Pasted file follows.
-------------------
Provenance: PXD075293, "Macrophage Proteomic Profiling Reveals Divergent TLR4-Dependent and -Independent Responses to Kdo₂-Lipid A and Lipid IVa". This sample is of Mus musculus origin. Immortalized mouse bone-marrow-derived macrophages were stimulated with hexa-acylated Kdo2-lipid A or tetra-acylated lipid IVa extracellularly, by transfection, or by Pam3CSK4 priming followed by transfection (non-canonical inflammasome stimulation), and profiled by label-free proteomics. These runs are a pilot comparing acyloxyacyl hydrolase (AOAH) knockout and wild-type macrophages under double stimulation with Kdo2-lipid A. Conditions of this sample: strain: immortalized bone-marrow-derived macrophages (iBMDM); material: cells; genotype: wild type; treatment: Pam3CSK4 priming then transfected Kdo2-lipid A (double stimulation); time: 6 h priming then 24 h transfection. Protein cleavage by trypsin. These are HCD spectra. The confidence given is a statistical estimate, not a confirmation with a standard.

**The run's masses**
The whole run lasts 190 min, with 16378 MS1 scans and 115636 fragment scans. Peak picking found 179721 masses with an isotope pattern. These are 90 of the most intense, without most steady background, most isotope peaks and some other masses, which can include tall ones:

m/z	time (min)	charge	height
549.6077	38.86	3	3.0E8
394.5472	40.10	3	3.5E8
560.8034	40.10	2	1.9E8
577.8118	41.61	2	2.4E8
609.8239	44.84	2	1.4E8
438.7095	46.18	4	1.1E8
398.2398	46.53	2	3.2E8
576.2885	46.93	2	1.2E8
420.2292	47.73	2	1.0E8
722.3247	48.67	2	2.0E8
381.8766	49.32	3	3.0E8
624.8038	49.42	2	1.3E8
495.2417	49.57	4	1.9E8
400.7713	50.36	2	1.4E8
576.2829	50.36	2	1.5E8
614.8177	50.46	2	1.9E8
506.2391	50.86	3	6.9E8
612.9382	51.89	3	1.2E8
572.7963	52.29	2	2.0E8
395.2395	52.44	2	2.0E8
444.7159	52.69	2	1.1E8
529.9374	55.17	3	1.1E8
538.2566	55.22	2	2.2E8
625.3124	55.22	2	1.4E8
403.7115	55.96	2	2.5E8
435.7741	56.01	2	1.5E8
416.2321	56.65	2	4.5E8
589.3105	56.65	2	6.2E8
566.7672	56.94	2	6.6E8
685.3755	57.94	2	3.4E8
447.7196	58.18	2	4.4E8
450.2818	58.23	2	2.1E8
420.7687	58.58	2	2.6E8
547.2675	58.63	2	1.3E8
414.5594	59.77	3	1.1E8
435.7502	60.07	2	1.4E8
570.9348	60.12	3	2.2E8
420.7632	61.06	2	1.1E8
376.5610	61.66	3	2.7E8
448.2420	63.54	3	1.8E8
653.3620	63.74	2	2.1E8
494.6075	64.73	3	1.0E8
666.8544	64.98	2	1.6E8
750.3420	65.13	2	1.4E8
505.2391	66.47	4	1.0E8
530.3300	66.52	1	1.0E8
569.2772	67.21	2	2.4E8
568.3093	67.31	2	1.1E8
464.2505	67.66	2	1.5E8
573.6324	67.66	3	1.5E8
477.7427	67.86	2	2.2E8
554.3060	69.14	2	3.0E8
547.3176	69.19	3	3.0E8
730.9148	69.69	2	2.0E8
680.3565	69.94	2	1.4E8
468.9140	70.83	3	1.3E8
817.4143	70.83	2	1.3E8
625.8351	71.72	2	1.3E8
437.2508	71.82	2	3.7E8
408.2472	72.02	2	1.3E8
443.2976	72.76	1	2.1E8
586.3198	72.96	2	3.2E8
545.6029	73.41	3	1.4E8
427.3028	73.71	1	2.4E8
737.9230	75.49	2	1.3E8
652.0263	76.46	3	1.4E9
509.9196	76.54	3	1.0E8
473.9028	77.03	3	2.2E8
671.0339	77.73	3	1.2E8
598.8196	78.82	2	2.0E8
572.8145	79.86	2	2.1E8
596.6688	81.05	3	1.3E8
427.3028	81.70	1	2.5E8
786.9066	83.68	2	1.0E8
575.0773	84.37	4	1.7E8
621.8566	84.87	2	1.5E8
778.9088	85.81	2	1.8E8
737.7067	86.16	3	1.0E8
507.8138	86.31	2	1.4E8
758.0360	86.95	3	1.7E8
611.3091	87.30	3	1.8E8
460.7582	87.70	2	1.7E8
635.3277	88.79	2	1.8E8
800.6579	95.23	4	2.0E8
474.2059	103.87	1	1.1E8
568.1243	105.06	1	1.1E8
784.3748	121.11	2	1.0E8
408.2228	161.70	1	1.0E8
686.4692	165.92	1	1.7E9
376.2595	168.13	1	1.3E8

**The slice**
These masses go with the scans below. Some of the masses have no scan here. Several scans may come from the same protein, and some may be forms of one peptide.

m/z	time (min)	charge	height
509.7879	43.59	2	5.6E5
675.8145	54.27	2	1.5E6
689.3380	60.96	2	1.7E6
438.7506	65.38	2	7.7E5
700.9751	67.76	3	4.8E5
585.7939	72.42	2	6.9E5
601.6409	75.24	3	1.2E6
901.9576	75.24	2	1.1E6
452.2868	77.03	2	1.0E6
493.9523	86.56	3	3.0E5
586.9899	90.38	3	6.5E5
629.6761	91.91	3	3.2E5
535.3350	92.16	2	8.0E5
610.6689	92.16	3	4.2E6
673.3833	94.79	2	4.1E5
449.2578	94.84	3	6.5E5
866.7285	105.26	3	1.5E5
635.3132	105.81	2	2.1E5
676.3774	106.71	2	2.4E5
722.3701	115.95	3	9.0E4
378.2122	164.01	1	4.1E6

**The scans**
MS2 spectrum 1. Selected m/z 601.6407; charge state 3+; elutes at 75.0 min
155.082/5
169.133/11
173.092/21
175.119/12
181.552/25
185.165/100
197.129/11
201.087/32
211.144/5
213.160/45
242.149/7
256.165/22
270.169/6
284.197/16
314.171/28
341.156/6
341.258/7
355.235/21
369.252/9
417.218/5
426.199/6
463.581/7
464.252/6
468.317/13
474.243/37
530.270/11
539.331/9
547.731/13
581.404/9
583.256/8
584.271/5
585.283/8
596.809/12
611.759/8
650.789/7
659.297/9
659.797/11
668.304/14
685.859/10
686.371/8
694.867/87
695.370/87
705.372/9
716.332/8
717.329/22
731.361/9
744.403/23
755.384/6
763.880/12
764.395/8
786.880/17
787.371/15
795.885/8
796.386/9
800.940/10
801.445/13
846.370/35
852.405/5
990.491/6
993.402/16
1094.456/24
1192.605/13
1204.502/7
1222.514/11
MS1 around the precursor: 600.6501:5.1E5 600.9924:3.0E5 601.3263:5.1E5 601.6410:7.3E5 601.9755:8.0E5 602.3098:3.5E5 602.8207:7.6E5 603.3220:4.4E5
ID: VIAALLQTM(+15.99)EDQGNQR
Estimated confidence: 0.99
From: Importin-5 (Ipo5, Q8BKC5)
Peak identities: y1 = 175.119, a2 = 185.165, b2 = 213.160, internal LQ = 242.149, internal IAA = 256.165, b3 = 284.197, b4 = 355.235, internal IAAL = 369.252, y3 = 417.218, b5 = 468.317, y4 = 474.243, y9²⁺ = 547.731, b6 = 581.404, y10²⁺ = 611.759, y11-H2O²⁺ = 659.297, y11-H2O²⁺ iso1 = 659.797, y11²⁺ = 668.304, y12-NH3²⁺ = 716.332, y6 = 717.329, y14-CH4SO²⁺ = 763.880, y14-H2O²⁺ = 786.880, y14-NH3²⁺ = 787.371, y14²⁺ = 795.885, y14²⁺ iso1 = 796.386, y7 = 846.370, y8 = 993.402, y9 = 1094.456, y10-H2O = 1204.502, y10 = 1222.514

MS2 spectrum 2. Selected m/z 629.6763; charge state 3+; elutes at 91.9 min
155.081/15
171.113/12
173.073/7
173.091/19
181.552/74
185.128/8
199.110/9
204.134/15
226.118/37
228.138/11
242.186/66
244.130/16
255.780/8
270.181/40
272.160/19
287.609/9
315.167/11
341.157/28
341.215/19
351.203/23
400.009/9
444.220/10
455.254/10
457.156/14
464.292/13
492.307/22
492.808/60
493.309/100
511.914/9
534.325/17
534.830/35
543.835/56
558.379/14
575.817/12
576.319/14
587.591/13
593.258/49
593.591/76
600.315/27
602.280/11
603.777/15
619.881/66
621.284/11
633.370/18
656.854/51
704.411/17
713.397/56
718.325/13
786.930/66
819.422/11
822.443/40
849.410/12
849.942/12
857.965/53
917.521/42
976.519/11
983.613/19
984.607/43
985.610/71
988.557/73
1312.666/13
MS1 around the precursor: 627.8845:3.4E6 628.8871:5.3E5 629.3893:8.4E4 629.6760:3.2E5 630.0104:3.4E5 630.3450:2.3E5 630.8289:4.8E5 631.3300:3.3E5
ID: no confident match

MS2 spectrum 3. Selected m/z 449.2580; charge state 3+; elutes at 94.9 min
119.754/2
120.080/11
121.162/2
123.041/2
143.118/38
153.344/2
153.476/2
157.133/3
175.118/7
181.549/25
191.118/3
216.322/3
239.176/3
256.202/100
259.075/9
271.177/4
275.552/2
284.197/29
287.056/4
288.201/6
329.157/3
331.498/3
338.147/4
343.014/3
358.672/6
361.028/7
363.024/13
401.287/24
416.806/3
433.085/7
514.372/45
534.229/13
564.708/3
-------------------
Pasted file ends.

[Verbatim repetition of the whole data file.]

Provenance: PXD075293, "Macrophage Proteomic Profiling Reveals Divergent TLR4-Dependent and -Independent Responses to Kdo₂-Lipid A and Lipid IVa". This sample is of Mus musculus origin. Immortalized mouse bone-marrow-derived macrophages were stimulated with hexa-acylated Kdo2-lipid A or tetra-acylated lipid IVa extracellularly, by transfection, or by Pam3CSK4 priming followed by transfection (non-canonical inflammasome stimulation), and profiled by label-free proteomics. These runs are a pilot comparing acyloxyacyl hydrolase (AOAH) knockout and wild-type macrophages under double stimulation with Kdo2-lipid A. Conditions of this sample: strain: immortalized bone-marrow-derived macrophages (iBMDM); material: cells; genotype: wild type; treatment: Pam3CSK4 priming then transfected Kdo2-lipid A (double stimulation); time: 6 h priming then 24 h transfection. Protein cleavage by trypsin. These are HCD spectra. The confidence given is a statistical estimate, not a confirmation with a standard.

**The run's masses**
The whole run lasts 190 min, with 16378 MS1 scans and 115636 fragment scans. Peak picking found 179721 masses with an isotope pattern. These are 90 of the most intense, without most steady background, most isotope peaks and some other masses, which can include tall ones:

m/z	time (min)	charge	height
549.6077	38.86	3	3.0E8
394.5472	40.10	3	3.5E8
560.8034	40.10	2	1.9E8
577.8118	41.61	2	2.4E8
609.8239	44.84	2	1.4E8
438.7095	46.18	4	1.1E8
398.2398	46.53	2	3.2E8
576.2885	46.93	2	1.2E8
420.2292	47.73	2	1.0E8
722.3247	48.67	2	2.0E8
381.8766	49.32	3	3.0E8
624.8038	49.42	2	1.3E8
495.2417	49.57	4	1.9E8
400.7713	50.36	2	1.4E8
576.2829	50.36	2	1.5E8
614.8177	50.46	2	1.9E8
506.2391	50.86	3	6.9E8
612.9382	51.89	3	1.2E8
572.7963	52.29	2	2.0E8
395.2395	52.44	2	2.0E8
444.7159	52.69	2	1.1E8
529.9374	55.17	3	1.1E8
538.2566	55.22	2	2.2E8
625.3124	55.22	2	1.4E8
403.7115	55.96	2	2.5E8
435.7741	56.01	2	1.5E8
416.2321	56.65	2	4.5E8
589.3105	56.65	2	6.2E8
566.7672	56.94	2	6.6E8
685.3755	57.94	2	3.4E8
447.7196	58.18	2	4.4E8
450.2818	58.23	2	2.1E8
420.7687	58.58	2	2.6E8
547.2675	58.63	2	1.3E8
414.5594	59.77	3	1.1E8
435.7502	60.07	2	1.4E8
570.9348	60.12	3	2.2E8
420.7632	61.06	2	1.1E8
376.5610	61.66	3	2.7E8
448.2420	63.54	3	1.8E8
653.3620	63.74	2	2.1E8
494.6075	64.73	3	1.0E8
666.8544	64.98	2	1.6E8
750.3420	65.13	2	1.4E8
505.2391	66.47	4	1.0E8
530.3300	66.52	1	1.0E8
569.2772	67.21	2	2.4E8
568.3093	67.31	2	1.1E8
464.2505	67.66	2	1.5E8
573.6324	67.66	3	1.5E8
477.7427	67.86	2	2.2E8
554.3060	69.14	2	3.0E8
547.3176	69.19	3	3.0E8
730.9148	69.69	2	2.0E8
680.3565	69.94	2	1.4E8
468.9140	70.83	3	1.3E8
817.4143	70.83	2	1.3E8
625.8351	71.72	2	1.3E8
437.2508	71.82	2	3.7E8
408.2472	72.02	2	1.3E8
443.2976	72.76	1	2.1E8
586.3198	72.96	2	3.2E8
545.6029	73.41	3	1.4E8
427.3028	73.71	1	2.4E8
737.9230	75.49	2	1.3E8
652.0263	76.46	3	1.4E9
509.9196	76.54	3	1.0E8
473.9028	77.03	3	2.2E8
671.0339	77.73	3	1.2E8
598.8196	78.82	2	2.0E8
572.8145	79.86	2	2.1E8
596.6688	81.05	3	1.3E8
427.3028	81.70	1	2.5E8
786.9066	83.68	2	1.0E8
575.0773	84.37	4	1.7E8
621.8566	84.87	2	1.5E8
778.9088	85.81	2	1.8E8
737.7067	86.16	3	1.0E8
507.8138	86.31	2	1.4E8
758.0360	86.95	3	1.7E8
611.3091	87.30	3	1.8E8
460.7582	87.70	2	1.7E8
635.3277	88.79	2	1.8E8
800.6579	95.23	4	2.0E8
474.2059	103.87	1	1.1E8
568.1243	105.06	1	1.1E8
784.3748	121.11	2	1.0E8
408.2228	161.70	1	1.0E8
686.4692	165.92	1	1.7E9
376.2595	168.13	1	1.3E8

**The slice**
These masses go with the scans below. Some of the masses have no scan here. Several scans may come from the same protein, and some may be forms of one peptide.

m/z	time (min)	charge	height
509.7879	43.59	2	5.6E5
675.8145	54.27	2	1.5E6
689.3380	60.96	2	1.7E6
438.7506	65.38	2	7.7E5
700.9751	67.76	3	4.8E5
585.7939	72.42	2	6.9E5
601.6409	75.24	3	1.2E6
901.9576	75.24	2	1.1E6
452.2868	77.03	2	1.0E6
493.9523	86.56	3	3.0E5
586.9899	90.38	3	6.5E5
629.6761	91.91	3	3.2E5
535.3350	92.16	2	8.0E5
610.6689	92.16	3	4.2E6
673.3833	94.79	2	4.1E5
449.2578	94.84	3	6.5E5
866.7285	105.26	3	1.5E5
635.3132	105.81	2	2.1E5
676.3774	106.71	2	2.4E5
722.3701	115.95	3	9.0E4
378.2122	164.01	1	4.1E6

**The scans**
MS2 spectrum 1. Selected m/z 601.6407; charge state 3+; elutes at 75.0 min
155.082/5
169.133/11
173.092/21
175.119/12
181.552/25
185.165/100
197.129/11
201.087/32
211.144/5
213.160/45
242.149/7
256.165/22
270.169/6
284.197/16
314.171/28
341.156/6
341.258/7
355.235/21
369.252/9
417.218/5
426.199/6
463.581/7
464.252/6
468.317/13
474.243/37
530.270/11
539.331/9
547.731/13
581.404/9
583.256/8
584.271/5
585.283/8
596.809/12
611.759/8
650.789/7
659.297/9
659.797/11
668.304/14
685.859/10
686.371/8
694.867/87
695.370/87
705.372/9
716.332/8
717.329/22
731.361/9
744.403/23
755.384/6
763.880/12
764.395/8
786.880/17
787.371/15
795.885/8
796.386/9
800.940/10
801.445/13
846.370/35
852.405/5
990.491/6
993.402/16
1094.456/24
1192.605/13
1204.502/7
1222.514/11
MS1 around the precursor: 600.6501:5.1E5 600.9924:3.0E5 601.3263:5.1E5 601.6410:7.3E5 601.9755:8.0E5 602.3098:3.5E5 602.8207:7.6E5 603.3220:4.4E5
ID: VIAALLQTM(+15.99)EDQGNQR
Estimated confidence: 0.99
From: Importin-5 (Ipo5, Q8BKC5)
Peak identities: y1 = 175.119, a2 = 185.165, b2 = 213.160, internal LQ = 242.149, internal IAA = 256.165, b3 = 284.197, b4 = 355.235, internal IAAL = 369.252, y3 = 417.218, b5 = 468.317, y4 = 474.243, y9²⁺ = 547.731, b6 = 581.404, y10²⁺ = 611.759, y11-H2O²⁺ = 659.297, y11-H2O²⁺ iso1 = 659.797, y11²⁺ = 668.304, y12-NH3²⁺ = 716.332, y6 = 717.329, y14-CH4SO²⁺ = 763.880, y14-H2O²⁺ = 786.880, y14-NH3²⁺ = 787.371, y14²⁺ = 795.885, y14²⁺ iso1 = 796.386, y7 = 846.370, y8 = 993.402, y9 = 1094.456, y10-H2O = 1204.502, y10 = 1222.514

MS2 spectrum 2. Selected m/z 629.6763; charge state 3+; elutes at 91.9 min
155.081/15
171.113/12
173.073/7
173.091/19
181.552/74
185.128/8
199.110/9
204.134/15
226.118/37
228.138/11
242.186/66
244.130/16
255.780/8
270.181/40
272.160/19
287.609/9
315.167/11
341.157/28
341.215/19
351.203/23
400.009/9
444.220/10
455.254/10
457.156/14
464.292/13
492.307/22
492.808/60
493.309/100
511.914/9
534.325/17
534.830/35
543.835/56
558.379/14
575.817/12
576.319/14
587.591/13
593.258/49
593.591/76
600.315/27
602.280/11
603.777/15
619.881/66
621.284/11
633.370/18
656.854/51
704.411/17
713.397/56
718.325/13
786.930/66
819.422/11
822.443/40
849.410/12
849.942/12
857.965/53
917.521/42
976.519/11
983.613/19
984.607/43
985.610/71
988.557/73
1312.666/13
MS1 around the precursor: 627.8845:3.4E6 628.8871:5.3E5 629.3893:8.4E4 629.6760:3.2E5 630.0104:3.4E5 630.3450:2.3E5 630.8289:4.8E5 631.3300:3.3E5
ID: no confident match

MS2 spectrum 3. Selected m/z 449.2580; charge state 3+; elutes at 94.9 min
119.754/2
120.080/11
121.162/2
123.041/2
143.118/38
153.344/2
153.476/2
157.133/3
175.118/7
181.549/25
191.118/3
216.322/3
239.176/3
256.202/100
259.075/9
271.177/4
275.552/2
284.197/29
287.056/4
288.201/6
329.157/3
331.498/3
338.147/4
343.014/3
358.672/6
361.028/7
363.024/13
401.287/24
416.806/3
433.085/7
514.372/45
534.229/13
564.708/3